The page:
Georgia voters will get the chance to make their opinions known on adult-use cannabis legalization in next month’s primary election.

One of the non-binding advisory questions on the state’s ballot asks if Georgia should legalize, regulate and tax cannabis like alcohol, according to The Dales Report.

The cannabis question is one of nine advisory inquiries that will appear on the ballot, the news outlet reported, and proposes legalizing cannabis for adults 21 and older and using the tax revenue generated from the market to fund health care and infrastructure.

If the majority of Georgia’s voters indicate support for the advisory question, it will not trigger immediate changes to the state’s laws, but will signal to lawmakers that their constituents are ready for cannabis policy reform.

In the meantime, Georgia continues to grapple with the rollout of a medical cannabis program that would allow the state’s roughly 20,000 registered patients to access low-THC oil.

Gov. Brian Kemp signed a law in 2019 to establish a regulated medical cannabis program in the state after years of regulatory limbo that allowed registered patients to possess—but not purchase—cannabis oil containing no more than 5% THC.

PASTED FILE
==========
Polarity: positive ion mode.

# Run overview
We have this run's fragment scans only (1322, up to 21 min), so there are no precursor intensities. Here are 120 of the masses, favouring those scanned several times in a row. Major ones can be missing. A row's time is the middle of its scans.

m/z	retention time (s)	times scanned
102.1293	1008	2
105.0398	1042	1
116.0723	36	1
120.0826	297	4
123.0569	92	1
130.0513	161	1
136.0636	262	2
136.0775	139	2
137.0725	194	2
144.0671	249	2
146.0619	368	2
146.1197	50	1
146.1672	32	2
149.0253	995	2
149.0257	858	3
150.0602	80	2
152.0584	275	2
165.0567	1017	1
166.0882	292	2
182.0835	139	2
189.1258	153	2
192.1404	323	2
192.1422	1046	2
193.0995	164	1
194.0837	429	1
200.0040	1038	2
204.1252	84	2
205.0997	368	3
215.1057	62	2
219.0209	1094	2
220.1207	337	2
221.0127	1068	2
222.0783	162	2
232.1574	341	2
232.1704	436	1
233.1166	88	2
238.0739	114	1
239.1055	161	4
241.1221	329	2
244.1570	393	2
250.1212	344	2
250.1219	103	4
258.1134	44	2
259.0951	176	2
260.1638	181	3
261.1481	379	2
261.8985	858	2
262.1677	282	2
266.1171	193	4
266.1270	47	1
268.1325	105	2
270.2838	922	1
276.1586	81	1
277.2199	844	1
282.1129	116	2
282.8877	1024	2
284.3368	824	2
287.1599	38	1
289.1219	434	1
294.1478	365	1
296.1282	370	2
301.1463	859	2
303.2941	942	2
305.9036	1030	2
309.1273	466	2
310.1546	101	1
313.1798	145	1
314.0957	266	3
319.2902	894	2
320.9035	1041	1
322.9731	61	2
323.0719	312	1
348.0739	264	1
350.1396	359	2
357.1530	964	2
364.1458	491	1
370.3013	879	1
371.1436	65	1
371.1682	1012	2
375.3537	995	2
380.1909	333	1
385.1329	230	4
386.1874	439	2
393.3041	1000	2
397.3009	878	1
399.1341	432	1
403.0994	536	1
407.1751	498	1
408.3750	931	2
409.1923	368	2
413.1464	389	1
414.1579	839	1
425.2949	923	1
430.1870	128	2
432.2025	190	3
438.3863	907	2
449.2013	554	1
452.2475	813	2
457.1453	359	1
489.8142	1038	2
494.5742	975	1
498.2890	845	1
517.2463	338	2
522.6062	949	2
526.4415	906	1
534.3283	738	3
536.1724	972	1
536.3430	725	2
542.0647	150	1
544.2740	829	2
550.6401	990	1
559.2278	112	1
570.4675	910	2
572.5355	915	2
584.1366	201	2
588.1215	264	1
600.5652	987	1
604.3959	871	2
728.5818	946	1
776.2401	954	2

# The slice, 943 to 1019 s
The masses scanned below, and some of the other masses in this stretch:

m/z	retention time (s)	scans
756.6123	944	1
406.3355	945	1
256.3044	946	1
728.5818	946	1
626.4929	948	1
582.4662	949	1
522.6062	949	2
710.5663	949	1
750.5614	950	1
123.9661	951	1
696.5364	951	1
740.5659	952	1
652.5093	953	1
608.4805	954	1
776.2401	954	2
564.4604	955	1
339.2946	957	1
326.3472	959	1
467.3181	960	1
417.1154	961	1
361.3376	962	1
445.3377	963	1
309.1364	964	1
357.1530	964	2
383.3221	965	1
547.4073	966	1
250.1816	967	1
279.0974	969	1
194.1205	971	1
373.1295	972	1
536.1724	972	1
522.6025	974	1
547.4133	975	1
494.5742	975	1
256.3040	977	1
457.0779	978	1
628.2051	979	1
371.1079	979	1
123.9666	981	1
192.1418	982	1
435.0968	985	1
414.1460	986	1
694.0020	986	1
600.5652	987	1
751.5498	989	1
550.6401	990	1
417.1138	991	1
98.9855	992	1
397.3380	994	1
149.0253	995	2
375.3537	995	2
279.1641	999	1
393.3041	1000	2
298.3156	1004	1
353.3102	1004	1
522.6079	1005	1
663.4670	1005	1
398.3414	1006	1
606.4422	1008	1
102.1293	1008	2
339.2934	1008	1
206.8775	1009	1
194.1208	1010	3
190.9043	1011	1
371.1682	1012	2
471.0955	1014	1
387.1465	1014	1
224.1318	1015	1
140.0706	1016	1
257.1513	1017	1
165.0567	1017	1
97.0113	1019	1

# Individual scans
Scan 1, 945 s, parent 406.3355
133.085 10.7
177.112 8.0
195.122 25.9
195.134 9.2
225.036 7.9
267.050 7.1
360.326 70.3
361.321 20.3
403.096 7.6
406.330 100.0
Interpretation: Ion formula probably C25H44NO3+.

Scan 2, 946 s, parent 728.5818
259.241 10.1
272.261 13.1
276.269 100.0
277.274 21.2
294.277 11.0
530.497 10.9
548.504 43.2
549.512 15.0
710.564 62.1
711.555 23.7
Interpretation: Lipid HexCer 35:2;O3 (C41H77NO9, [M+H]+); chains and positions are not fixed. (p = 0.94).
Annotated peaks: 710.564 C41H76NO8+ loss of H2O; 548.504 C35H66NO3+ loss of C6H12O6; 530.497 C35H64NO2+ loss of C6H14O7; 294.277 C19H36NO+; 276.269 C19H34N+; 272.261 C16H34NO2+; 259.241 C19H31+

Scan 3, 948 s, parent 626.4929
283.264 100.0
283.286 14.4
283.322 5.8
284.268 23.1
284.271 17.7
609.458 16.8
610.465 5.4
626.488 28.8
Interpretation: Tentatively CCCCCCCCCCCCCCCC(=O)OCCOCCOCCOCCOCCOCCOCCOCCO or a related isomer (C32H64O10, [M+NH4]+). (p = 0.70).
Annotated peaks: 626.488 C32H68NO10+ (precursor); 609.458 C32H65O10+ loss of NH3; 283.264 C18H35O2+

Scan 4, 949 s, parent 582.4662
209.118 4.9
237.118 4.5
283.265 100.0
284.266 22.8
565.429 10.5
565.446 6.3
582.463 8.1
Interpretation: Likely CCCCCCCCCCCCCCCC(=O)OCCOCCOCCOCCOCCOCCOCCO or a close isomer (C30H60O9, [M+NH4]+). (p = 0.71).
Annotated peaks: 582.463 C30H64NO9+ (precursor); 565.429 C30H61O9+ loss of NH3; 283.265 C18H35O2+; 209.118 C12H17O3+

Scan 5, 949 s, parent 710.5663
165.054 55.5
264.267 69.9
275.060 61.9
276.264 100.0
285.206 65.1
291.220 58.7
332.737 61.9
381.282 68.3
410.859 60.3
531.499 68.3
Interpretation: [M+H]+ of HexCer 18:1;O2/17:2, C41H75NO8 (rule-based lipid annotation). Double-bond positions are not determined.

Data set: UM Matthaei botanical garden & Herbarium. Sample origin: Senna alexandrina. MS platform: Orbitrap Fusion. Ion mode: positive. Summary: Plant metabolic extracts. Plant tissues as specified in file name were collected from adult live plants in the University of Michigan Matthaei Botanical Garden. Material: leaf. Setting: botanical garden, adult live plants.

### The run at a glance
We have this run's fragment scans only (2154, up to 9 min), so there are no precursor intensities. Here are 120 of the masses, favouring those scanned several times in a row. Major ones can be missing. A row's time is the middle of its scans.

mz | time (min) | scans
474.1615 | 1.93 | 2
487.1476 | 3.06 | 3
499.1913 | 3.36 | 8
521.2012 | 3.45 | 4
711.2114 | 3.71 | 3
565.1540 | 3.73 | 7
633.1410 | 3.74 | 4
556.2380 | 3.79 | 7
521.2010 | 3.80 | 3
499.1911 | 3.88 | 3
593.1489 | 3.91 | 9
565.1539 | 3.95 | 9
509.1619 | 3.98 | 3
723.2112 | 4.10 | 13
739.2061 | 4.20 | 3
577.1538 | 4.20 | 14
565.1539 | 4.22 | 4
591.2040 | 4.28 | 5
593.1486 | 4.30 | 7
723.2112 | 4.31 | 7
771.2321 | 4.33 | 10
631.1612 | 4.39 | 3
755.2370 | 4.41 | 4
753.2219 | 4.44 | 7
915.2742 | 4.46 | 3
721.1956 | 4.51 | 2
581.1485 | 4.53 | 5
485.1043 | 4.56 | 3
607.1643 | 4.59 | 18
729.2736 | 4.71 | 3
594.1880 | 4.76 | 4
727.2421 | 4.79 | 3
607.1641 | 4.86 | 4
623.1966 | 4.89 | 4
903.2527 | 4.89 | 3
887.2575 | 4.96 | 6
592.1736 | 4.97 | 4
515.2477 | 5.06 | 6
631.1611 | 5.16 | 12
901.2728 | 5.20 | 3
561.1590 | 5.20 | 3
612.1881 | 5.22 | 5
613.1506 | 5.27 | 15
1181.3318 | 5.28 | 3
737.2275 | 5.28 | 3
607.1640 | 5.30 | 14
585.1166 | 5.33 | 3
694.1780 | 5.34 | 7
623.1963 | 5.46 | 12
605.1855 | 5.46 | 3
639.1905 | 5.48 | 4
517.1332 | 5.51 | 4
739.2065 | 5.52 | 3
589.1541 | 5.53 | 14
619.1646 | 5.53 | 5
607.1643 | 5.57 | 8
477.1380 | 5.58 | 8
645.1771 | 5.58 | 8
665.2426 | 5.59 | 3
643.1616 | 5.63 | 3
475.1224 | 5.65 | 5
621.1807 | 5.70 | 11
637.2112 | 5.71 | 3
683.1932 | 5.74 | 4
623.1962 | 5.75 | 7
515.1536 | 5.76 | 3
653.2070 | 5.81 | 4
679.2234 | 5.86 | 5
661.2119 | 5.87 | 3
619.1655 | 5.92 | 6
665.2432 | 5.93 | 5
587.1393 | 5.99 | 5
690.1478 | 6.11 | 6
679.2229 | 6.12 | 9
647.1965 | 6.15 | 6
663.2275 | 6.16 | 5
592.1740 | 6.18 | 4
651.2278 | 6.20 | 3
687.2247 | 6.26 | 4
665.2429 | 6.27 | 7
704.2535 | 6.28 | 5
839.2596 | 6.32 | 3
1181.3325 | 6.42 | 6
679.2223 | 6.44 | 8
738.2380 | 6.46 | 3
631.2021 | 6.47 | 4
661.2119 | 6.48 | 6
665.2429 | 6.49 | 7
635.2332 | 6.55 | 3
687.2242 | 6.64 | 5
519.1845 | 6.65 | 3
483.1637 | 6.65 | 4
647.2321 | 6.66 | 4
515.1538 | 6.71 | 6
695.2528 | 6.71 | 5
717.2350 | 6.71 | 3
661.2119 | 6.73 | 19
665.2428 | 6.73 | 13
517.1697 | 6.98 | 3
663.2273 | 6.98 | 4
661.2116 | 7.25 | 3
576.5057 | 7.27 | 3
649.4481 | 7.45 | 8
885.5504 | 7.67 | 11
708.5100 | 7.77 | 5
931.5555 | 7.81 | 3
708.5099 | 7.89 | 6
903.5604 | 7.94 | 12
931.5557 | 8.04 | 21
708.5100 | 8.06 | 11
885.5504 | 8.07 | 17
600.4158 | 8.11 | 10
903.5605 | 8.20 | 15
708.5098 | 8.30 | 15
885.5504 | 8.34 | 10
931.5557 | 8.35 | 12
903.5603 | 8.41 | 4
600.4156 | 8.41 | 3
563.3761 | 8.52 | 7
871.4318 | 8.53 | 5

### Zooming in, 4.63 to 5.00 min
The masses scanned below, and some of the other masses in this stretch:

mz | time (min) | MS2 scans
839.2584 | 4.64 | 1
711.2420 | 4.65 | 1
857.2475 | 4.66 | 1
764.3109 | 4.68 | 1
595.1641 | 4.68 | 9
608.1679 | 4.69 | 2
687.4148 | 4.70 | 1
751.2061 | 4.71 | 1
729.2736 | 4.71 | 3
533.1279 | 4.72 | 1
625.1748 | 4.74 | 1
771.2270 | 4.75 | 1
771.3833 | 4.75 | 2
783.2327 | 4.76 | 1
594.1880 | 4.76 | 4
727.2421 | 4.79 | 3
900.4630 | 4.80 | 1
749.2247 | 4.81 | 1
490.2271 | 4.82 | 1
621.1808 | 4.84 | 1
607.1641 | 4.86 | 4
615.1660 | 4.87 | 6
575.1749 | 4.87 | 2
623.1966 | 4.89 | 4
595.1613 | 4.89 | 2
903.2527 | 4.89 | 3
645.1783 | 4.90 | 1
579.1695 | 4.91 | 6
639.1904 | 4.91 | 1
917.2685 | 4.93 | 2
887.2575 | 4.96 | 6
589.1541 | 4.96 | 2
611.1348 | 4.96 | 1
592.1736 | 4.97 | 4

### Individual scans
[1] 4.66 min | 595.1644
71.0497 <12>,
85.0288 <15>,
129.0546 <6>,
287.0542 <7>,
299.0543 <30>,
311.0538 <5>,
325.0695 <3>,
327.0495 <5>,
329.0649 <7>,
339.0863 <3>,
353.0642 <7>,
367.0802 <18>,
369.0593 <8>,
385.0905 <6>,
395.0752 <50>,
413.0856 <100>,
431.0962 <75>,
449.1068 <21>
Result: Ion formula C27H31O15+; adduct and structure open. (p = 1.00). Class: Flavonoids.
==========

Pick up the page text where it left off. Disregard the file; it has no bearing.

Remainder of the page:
The Georgia Access to Medical Cannabis Commission then licensed six companies in July 2021 to produce and sell the oil to the state’s patient base, but 16 unsuccessful applicants challenged the licensing process, which ultimately stalled the rollout of the program.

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Legislation aimed at jumpstarting the medical cannabis program gained traction in the Georgia Legislature this year before ultimately stalling at the end of the legislative session earlier this month.